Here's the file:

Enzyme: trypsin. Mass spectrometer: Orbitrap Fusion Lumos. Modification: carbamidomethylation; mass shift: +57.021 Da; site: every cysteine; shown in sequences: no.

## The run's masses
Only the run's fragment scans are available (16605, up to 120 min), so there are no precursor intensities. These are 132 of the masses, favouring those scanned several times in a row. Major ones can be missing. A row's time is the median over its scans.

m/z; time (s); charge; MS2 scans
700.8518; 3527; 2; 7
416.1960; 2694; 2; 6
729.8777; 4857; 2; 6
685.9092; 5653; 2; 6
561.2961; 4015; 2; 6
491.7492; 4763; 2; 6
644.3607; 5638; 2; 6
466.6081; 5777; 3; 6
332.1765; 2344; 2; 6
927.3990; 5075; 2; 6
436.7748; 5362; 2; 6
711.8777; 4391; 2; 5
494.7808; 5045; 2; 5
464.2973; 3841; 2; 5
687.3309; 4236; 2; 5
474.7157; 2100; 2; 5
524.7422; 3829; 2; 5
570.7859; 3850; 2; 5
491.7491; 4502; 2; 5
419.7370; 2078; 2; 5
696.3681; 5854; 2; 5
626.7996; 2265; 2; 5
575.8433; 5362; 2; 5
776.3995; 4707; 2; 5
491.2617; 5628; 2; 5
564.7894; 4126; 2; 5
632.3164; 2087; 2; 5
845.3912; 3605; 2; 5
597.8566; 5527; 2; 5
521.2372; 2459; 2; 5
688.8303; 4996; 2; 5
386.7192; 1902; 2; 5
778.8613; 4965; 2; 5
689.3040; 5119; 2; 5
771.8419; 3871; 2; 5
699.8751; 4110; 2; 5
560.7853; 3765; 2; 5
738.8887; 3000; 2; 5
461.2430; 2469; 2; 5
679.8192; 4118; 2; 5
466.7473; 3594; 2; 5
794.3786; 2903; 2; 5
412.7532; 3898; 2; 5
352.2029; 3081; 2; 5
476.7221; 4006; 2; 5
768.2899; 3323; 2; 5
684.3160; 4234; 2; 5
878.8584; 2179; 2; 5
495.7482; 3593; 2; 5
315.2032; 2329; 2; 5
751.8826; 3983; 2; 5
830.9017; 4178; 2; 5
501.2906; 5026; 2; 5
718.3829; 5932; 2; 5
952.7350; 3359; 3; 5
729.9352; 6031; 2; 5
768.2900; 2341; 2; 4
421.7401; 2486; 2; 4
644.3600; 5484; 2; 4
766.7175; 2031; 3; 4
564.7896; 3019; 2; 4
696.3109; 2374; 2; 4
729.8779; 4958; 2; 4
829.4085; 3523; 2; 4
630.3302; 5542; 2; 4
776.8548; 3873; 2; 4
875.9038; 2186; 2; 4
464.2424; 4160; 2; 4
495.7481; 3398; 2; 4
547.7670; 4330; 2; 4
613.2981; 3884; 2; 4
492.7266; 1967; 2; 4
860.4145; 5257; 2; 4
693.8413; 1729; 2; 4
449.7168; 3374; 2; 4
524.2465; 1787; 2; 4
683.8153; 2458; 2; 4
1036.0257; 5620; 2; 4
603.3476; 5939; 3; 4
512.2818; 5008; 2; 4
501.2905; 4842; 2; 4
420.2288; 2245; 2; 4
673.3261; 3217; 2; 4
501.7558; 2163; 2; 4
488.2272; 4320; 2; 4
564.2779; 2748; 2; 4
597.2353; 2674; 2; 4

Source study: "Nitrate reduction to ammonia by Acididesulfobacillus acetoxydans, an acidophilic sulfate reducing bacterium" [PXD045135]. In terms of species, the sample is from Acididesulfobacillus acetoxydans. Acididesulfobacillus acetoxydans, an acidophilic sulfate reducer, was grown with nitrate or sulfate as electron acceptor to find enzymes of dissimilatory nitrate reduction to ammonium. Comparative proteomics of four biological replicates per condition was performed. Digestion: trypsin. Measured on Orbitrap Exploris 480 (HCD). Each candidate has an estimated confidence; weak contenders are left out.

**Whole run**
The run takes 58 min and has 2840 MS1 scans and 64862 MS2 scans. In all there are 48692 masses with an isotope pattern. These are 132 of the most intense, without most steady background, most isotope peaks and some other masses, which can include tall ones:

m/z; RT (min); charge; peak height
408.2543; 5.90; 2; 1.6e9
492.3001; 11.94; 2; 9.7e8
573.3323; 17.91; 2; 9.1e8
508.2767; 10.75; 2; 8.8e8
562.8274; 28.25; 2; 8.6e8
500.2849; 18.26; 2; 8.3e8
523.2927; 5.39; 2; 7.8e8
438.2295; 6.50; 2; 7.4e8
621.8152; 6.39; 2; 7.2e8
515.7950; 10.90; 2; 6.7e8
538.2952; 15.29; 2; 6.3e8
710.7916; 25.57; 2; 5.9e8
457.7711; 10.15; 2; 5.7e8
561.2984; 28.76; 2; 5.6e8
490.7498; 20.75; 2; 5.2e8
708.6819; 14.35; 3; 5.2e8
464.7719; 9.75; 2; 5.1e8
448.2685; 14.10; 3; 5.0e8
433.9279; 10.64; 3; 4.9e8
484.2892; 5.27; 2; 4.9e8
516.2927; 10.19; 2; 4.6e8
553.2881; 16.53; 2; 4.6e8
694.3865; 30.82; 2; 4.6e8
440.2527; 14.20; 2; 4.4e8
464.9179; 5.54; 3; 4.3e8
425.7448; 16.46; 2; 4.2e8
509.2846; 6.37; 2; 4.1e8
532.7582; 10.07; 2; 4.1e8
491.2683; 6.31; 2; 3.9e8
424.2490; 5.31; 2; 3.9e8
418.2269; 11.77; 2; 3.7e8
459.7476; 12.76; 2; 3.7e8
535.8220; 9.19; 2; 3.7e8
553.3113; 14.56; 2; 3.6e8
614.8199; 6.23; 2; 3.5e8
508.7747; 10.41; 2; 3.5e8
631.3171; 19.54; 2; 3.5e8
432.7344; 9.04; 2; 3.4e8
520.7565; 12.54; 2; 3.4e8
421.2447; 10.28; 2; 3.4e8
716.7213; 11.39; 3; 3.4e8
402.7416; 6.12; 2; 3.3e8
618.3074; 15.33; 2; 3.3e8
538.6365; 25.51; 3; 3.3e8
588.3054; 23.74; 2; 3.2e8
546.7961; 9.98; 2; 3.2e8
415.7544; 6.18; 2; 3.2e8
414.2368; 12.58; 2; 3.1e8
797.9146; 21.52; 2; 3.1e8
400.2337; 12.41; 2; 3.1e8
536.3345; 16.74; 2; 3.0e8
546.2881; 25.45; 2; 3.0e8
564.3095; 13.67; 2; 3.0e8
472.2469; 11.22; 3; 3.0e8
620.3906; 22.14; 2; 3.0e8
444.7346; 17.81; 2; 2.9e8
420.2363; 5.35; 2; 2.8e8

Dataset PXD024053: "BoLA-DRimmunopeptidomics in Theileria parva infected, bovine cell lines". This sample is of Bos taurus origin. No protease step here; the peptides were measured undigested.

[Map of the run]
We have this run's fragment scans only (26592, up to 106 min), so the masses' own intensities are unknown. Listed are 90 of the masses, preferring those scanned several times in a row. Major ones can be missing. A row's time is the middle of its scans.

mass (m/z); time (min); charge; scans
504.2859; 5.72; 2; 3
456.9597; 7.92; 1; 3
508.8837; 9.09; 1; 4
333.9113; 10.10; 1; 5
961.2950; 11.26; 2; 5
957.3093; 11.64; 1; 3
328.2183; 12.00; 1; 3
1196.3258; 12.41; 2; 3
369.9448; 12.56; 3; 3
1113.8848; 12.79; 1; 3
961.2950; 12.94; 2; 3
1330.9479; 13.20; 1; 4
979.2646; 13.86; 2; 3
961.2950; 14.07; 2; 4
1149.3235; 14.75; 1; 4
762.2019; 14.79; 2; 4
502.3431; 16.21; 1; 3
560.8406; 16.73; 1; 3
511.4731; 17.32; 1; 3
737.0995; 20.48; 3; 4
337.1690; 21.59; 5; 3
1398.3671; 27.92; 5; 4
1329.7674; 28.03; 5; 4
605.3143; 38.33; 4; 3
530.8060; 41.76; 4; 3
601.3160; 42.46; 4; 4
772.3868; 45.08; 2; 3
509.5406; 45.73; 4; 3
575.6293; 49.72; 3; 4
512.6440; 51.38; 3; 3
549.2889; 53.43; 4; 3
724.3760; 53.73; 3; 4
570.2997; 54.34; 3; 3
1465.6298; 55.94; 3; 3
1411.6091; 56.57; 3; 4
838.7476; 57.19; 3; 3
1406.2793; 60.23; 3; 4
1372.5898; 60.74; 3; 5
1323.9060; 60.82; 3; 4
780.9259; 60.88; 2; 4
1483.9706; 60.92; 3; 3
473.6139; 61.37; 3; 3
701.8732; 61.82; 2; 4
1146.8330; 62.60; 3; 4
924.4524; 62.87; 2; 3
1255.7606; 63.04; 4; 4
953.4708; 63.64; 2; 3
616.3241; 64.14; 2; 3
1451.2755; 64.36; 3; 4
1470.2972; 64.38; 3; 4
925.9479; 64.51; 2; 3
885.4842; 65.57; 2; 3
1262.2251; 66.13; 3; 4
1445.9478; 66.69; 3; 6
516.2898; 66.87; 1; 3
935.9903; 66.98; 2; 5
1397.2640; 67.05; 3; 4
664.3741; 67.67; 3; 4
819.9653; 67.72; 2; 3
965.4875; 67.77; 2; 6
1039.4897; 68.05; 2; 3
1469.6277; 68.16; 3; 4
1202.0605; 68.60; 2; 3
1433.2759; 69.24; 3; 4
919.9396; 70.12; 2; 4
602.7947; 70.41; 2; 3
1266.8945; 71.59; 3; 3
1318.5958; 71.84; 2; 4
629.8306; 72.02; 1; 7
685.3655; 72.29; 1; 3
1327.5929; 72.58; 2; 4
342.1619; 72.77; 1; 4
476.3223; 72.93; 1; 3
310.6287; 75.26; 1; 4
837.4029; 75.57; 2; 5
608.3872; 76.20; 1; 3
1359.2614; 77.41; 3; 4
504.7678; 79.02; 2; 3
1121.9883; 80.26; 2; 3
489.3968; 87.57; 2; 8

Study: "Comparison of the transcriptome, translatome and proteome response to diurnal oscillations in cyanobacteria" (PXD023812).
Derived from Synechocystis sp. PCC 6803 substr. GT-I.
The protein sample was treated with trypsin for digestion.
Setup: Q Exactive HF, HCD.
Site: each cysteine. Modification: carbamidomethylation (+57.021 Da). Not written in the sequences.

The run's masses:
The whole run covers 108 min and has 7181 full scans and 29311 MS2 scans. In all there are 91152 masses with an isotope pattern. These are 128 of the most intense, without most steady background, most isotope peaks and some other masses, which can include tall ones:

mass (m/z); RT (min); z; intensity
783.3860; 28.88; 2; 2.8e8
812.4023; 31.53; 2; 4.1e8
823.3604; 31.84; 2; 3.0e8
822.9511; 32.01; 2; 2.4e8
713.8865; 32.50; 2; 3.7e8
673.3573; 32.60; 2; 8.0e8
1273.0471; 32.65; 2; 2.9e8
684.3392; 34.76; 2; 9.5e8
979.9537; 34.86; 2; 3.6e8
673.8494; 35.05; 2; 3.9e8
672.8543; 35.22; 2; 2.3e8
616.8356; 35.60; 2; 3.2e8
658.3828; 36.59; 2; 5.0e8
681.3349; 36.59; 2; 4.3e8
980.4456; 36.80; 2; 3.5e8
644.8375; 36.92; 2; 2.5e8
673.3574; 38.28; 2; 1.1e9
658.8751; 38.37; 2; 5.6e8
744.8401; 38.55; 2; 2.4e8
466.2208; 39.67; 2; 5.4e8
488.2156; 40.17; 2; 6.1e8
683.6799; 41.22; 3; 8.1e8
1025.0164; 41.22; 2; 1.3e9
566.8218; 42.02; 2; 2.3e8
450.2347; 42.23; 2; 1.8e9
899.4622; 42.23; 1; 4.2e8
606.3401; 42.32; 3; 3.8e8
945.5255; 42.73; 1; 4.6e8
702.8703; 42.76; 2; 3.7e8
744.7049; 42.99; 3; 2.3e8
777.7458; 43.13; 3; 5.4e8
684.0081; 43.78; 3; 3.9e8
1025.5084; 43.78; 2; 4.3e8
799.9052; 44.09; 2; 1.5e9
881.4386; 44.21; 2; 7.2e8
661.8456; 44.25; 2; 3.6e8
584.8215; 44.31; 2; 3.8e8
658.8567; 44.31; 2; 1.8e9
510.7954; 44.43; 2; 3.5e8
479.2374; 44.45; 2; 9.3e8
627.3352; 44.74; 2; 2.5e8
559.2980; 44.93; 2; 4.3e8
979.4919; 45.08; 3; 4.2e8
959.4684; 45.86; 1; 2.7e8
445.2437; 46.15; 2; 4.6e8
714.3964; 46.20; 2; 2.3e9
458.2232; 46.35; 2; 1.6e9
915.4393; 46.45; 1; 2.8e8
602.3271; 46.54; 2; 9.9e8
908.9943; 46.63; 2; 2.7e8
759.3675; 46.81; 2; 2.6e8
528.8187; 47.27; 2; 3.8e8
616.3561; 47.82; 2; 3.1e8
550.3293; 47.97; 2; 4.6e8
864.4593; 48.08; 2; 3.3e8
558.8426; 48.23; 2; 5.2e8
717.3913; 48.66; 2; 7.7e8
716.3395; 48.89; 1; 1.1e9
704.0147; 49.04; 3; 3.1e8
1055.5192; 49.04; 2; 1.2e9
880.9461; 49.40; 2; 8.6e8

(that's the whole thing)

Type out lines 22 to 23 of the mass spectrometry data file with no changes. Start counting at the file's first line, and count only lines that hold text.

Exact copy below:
570.7859; 3850; 2; 5
491.7491; 4502; 2; 5